- Buenos Aires, Argentina
- Antwerp, Belgium
- Santos, Brazil
- Lirquen, Chile
- San Antonio, Chile
- Limassol, Cyprus
- EU Logistics
- Maputo, Mozambique
- Karachi, Pakistan
- Constanta, Romania
- Jeddah, Saudi Arabia
- Novi Sad, Serbia
- Tarragona, Spain
- Paramaribo, Suriname
- Yarimca, Turkey
- United Arab Emirates
- London Gateway, United Kingdom
- Southampton, United Kingdom
- PORTS & TERMINALS
DP World Cargospeed in partnership with Virgin Hyperloop will enable fast, sustainable delivery of cargo around the world.Read more
- MARINE SERVICES
Digital services that support shippers with tracking to ports around the world.Learn more
Enabling cargo owners and consumers to move their goods by sea at the click of a mouse.Learn more
The best supply chains are the ones that think on their feet
It’s not every day that I consider how the logistics sector can learn from F1. But recently, I was struck by @Quartz’s perceptive discussion of ‘cascading failure’. The idea that a single hiccup can trigger a chain reaction that makes everything else go wrong…
A lot can be learned from F1 and the innovative use of marginal gains to mitigate failure and improve performance. Teams use connectivity and data to give them their competitive edge. They learn through data, interpreting it and actioning it in real-time, allowing them to adapt, sharpen their approach and optimize future performances.
This kind of agility is not exclusive to car racing. Indeed, these strategies are comparable to decision making across the supply chain every day.
The outbreak of COVID-19 has heightened the importance of a supply chain’s ability to respond in real-time and optimize its movement of goods. Whether managing the surge in online retail demand or maintaining the provision of medical supplies and fresh produce, supply chains are entering a new race of their own.
Data-driven insights allow us to refine propositions and services, find more efficient routing options, quicken cargo processing and unlock extra capacity when required.
But the more we rely on technological systems, the more important it is that we mitigate the potential points of exposure so that no hiccup brings everything else to a halt. Instead, every single part must be contributing in some way to the success and optimization of the whole. This demands a digital intuition and smart flexibility in our operations.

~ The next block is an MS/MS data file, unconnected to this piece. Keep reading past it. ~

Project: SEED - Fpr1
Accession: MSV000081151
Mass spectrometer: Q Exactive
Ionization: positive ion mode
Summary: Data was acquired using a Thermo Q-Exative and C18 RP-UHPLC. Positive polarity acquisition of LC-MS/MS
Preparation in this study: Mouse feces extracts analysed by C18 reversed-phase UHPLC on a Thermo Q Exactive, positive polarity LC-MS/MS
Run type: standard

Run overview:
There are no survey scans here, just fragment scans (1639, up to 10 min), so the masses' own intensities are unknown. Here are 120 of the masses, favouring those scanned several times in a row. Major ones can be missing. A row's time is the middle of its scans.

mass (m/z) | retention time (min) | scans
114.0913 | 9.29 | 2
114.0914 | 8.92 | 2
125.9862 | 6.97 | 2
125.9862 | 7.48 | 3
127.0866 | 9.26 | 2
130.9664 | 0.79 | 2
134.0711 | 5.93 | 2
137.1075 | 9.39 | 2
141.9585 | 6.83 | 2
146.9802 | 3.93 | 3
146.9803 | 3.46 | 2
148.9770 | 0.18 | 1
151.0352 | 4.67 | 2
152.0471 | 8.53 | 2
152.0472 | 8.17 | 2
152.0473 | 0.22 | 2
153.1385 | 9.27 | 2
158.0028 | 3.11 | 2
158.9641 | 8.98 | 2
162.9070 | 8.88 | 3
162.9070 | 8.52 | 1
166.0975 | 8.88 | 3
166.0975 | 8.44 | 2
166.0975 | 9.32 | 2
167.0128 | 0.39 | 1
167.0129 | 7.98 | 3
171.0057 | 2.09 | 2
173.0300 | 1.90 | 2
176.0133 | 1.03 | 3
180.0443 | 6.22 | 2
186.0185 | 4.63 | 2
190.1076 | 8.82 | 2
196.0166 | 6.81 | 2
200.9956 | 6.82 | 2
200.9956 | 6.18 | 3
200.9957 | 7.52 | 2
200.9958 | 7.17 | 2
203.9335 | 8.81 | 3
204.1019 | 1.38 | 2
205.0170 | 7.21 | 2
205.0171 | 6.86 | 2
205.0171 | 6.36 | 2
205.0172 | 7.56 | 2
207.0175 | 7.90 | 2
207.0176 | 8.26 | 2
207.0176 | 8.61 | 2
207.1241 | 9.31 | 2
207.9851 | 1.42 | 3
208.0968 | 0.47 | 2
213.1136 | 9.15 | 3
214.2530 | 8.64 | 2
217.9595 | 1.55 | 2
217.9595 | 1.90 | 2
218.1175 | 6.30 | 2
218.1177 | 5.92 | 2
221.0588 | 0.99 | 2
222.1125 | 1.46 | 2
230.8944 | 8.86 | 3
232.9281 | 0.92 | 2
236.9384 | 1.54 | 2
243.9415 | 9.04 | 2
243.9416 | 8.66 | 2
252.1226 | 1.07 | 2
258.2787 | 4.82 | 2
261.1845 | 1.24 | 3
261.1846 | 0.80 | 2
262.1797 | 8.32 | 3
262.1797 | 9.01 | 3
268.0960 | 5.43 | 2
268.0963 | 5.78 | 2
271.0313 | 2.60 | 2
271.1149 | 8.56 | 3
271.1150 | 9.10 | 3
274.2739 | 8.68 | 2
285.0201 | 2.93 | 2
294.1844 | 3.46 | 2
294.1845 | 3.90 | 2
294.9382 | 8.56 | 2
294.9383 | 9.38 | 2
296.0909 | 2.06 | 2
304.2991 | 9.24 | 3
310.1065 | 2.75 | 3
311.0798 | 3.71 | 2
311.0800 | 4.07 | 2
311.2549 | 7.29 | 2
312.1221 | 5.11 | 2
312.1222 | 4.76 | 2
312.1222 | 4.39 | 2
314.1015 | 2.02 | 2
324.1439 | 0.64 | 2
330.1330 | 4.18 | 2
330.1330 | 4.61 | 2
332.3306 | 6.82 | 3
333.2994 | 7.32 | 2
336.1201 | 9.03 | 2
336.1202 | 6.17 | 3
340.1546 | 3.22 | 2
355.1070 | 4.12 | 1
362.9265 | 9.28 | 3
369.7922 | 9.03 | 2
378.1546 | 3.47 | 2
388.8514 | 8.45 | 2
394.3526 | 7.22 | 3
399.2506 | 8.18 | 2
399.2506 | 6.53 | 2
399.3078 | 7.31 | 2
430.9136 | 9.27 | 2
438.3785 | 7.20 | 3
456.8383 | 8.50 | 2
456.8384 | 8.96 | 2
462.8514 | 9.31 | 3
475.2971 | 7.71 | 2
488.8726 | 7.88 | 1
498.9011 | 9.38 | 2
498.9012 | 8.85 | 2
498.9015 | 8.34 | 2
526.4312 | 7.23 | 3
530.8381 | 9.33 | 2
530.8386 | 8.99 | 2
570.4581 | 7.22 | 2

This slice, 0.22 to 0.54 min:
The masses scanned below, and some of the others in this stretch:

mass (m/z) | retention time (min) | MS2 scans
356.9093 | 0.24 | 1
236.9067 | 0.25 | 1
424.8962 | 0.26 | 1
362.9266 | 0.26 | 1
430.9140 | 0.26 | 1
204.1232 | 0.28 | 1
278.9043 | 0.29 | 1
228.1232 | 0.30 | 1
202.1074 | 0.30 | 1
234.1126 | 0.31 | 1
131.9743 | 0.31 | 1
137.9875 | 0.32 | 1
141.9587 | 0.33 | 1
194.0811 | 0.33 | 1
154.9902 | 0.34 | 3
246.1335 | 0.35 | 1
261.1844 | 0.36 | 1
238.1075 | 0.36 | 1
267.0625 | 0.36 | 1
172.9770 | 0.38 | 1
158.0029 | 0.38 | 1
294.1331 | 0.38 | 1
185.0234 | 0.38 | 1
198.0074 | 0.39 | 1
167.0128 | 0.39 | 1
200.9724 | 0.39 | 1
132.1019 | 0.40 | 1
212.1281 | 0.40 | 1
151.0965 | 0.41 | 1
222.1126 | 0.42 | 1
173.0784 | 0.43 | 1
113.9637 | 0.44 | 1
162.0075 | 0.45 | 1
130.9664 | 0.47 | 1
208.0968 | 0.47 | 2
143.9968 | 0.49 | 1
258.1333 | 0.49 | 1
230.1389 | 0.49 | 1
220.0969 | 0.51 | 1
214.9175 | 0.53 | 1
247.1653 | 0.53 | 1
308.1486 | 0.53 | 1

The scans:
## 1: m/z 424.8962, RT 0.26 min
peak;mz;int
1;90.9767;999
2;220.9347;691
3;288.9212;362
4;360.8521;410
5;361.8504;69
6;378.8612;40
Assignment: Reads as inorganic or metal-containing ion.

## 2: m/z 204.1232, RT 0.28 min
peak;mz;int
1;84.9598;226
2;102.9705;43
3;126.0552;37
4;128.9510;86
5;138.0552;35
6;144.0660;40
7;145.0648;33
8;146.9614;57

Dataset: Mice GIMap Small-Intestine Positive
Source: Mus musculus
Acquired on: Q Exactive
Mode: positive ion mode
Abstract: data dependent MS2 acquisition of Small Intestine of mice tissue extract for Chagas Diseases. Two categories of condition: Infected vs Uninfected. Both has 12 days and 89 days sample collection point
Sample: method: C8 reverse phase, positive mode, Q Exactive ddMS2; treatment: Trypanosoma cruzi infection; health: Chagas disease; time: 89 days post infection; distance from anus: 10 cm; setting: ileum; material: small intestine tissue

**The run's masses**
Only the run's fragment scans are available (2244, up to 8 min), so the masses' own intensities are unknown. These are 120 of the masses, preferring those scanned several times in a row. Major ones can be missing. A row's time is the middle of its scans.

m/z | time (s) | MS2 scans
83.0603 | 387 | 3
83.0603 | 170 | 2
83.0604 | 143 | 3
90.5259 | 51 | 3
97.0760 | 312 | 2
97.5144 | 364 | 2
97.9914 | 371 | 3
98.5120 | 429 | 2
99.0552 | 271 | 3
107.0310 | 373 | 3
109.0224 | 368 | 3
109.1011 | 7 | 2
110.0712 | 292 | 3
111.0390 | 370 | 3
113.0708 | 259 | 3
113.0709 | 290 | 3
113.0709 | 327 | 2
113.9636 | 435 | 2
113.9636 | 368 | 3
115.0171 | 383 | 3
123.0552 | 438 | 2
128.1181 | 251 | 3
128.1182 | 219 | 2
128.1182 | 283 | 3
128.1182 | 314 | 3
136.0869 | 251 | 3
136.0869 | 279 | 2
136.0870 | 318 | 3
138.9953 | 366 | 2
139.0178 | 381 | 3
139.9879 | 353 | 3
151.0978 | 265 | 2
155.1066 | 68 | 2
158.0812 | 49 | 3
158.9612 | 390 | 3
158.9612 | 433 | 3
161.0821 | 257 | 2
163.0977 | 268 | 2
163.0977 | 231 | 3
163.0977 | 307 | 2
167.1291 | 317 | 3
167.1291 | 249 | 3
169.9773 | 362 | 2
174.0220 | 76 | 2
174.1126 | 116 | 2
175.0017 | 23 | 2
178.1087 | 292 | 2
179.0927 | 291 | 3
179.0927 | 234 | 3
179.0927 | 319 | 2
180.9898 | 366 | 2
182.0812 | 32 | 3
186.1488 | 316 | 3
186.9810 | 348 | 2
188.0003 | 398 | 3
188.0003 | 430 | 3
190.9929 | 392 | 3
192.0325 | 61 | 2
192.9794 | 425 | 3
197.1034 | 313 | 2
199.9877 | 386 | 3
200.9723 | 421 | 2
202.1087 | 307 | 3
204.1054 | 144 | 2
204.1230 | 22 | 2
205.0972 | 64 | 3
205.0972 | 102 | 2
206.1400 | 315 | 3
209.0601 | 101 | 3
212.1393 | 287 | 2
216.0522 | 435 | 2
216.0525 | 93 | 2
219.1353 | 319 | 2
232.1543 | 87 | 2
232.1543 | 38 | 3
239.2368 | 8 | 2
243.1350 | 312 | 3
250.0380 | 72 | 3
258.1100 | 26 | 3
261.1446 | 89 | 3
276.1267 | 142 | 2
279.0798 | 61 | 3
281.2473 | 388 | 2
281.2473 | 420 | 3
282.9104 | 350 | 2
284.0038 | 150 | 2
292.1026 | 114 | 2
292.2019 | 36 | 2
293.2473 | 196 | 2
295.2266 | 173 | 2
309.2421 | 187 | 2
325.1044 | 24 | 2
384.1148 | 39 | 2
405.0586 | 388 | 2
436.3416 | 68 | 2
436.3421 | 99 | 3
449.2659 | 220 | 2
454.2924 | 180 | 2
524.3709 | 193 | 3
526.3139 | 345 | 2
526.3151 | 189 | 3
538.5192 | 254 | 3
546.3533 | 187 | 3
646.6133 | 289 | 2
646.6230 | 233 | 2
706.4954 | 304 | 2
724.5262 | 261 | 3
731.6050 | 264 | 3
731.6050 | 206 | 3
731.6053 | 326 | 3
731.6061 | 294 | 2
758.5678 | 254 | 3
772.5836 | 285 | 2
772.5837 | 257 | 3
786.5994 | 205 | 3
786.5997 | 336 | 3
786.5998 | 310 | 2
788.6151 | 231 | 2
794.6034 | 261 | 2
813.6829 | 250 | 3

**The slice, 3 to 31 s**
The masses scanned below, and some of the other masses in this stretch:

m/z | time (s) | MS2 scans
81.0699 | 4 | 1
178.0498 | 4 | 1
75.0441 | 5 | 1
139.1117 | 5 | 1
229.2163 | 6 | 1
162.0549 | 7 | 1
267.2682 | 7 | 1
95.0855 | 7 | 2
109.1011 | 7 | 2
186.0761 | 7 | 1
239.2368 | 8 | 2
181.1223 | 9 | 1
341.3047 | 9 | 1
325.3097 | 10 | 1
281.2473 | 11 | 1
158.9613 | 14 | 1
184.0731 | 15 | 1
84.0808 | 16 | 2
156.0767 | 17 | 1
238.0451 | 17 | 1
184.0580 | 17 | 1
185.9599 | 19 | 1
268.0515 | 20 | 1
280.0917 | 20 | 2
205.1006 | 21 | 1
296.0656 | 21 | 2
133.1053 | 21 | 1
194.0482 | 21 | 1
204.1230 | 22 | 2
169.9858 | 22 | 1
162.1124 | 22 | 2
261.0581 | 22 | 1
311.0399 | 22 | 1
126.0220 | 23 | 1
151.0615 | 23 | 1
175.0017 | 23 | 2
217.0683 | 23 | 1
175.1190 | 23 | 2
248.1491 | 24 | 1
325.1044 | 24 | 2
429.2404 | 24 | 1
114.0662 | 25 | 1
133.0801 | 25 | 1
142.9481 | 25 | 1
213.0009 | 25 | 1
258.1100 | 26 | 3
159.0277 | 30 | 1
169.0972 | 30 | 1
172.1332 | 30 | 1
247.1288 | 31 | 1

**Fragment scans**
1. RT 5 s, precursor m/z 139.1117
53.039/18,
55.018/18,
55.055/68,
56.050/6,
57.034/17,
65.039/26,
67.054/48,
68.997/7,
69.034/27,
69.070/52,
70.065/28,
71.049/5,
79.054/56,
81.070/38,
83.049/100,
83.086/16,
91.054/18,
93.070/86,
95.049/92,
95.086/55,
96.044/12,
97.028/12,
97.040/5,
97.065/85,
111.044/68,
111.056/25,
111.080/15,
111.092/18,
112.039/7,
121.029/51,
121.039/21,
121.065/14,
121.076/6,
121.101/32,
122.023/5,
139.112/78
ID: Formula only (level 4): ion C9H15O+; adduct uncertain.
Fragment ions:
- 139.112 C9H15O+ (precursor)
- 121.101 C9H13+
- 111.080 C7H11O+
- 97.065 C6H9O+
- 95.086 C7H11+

That any one supply chain can comprise port operations, maritime transport, ship handling and inter-land transport means that a lot of systems and processes are depending on each other for success. But often, the lack of synchronicity between these systems hampers a BCO’s ability to efficiently move their goods.
Smart ports, such as Rotterdam World Gateway, are poised to navigate and respond to kinks in the chain that extend far beyond the port itself, from the origin of cargo through to its destination. Instead, smart ports gather and analyse data 24/7 and combine it with historical trends and public data from logistics providers to establish comprehensive visibility of cargo flows and potential issues that could delay onward distribution.
Underestimating the power of smart flexibility in keeping the supply chain flowing is a costly risk. The more asynchronistic a supply chain, the more prone it is to knowledge gaps, room for error, disjointed operations, and therefore a damaging chain reaction. However, supply chains that are designed to be agile, and are equipped with robust digital capability, can pre-empt these kinds of issues by thinking on their feet, therefore making marginal gains of their own.
Never has this been more important to get right than now.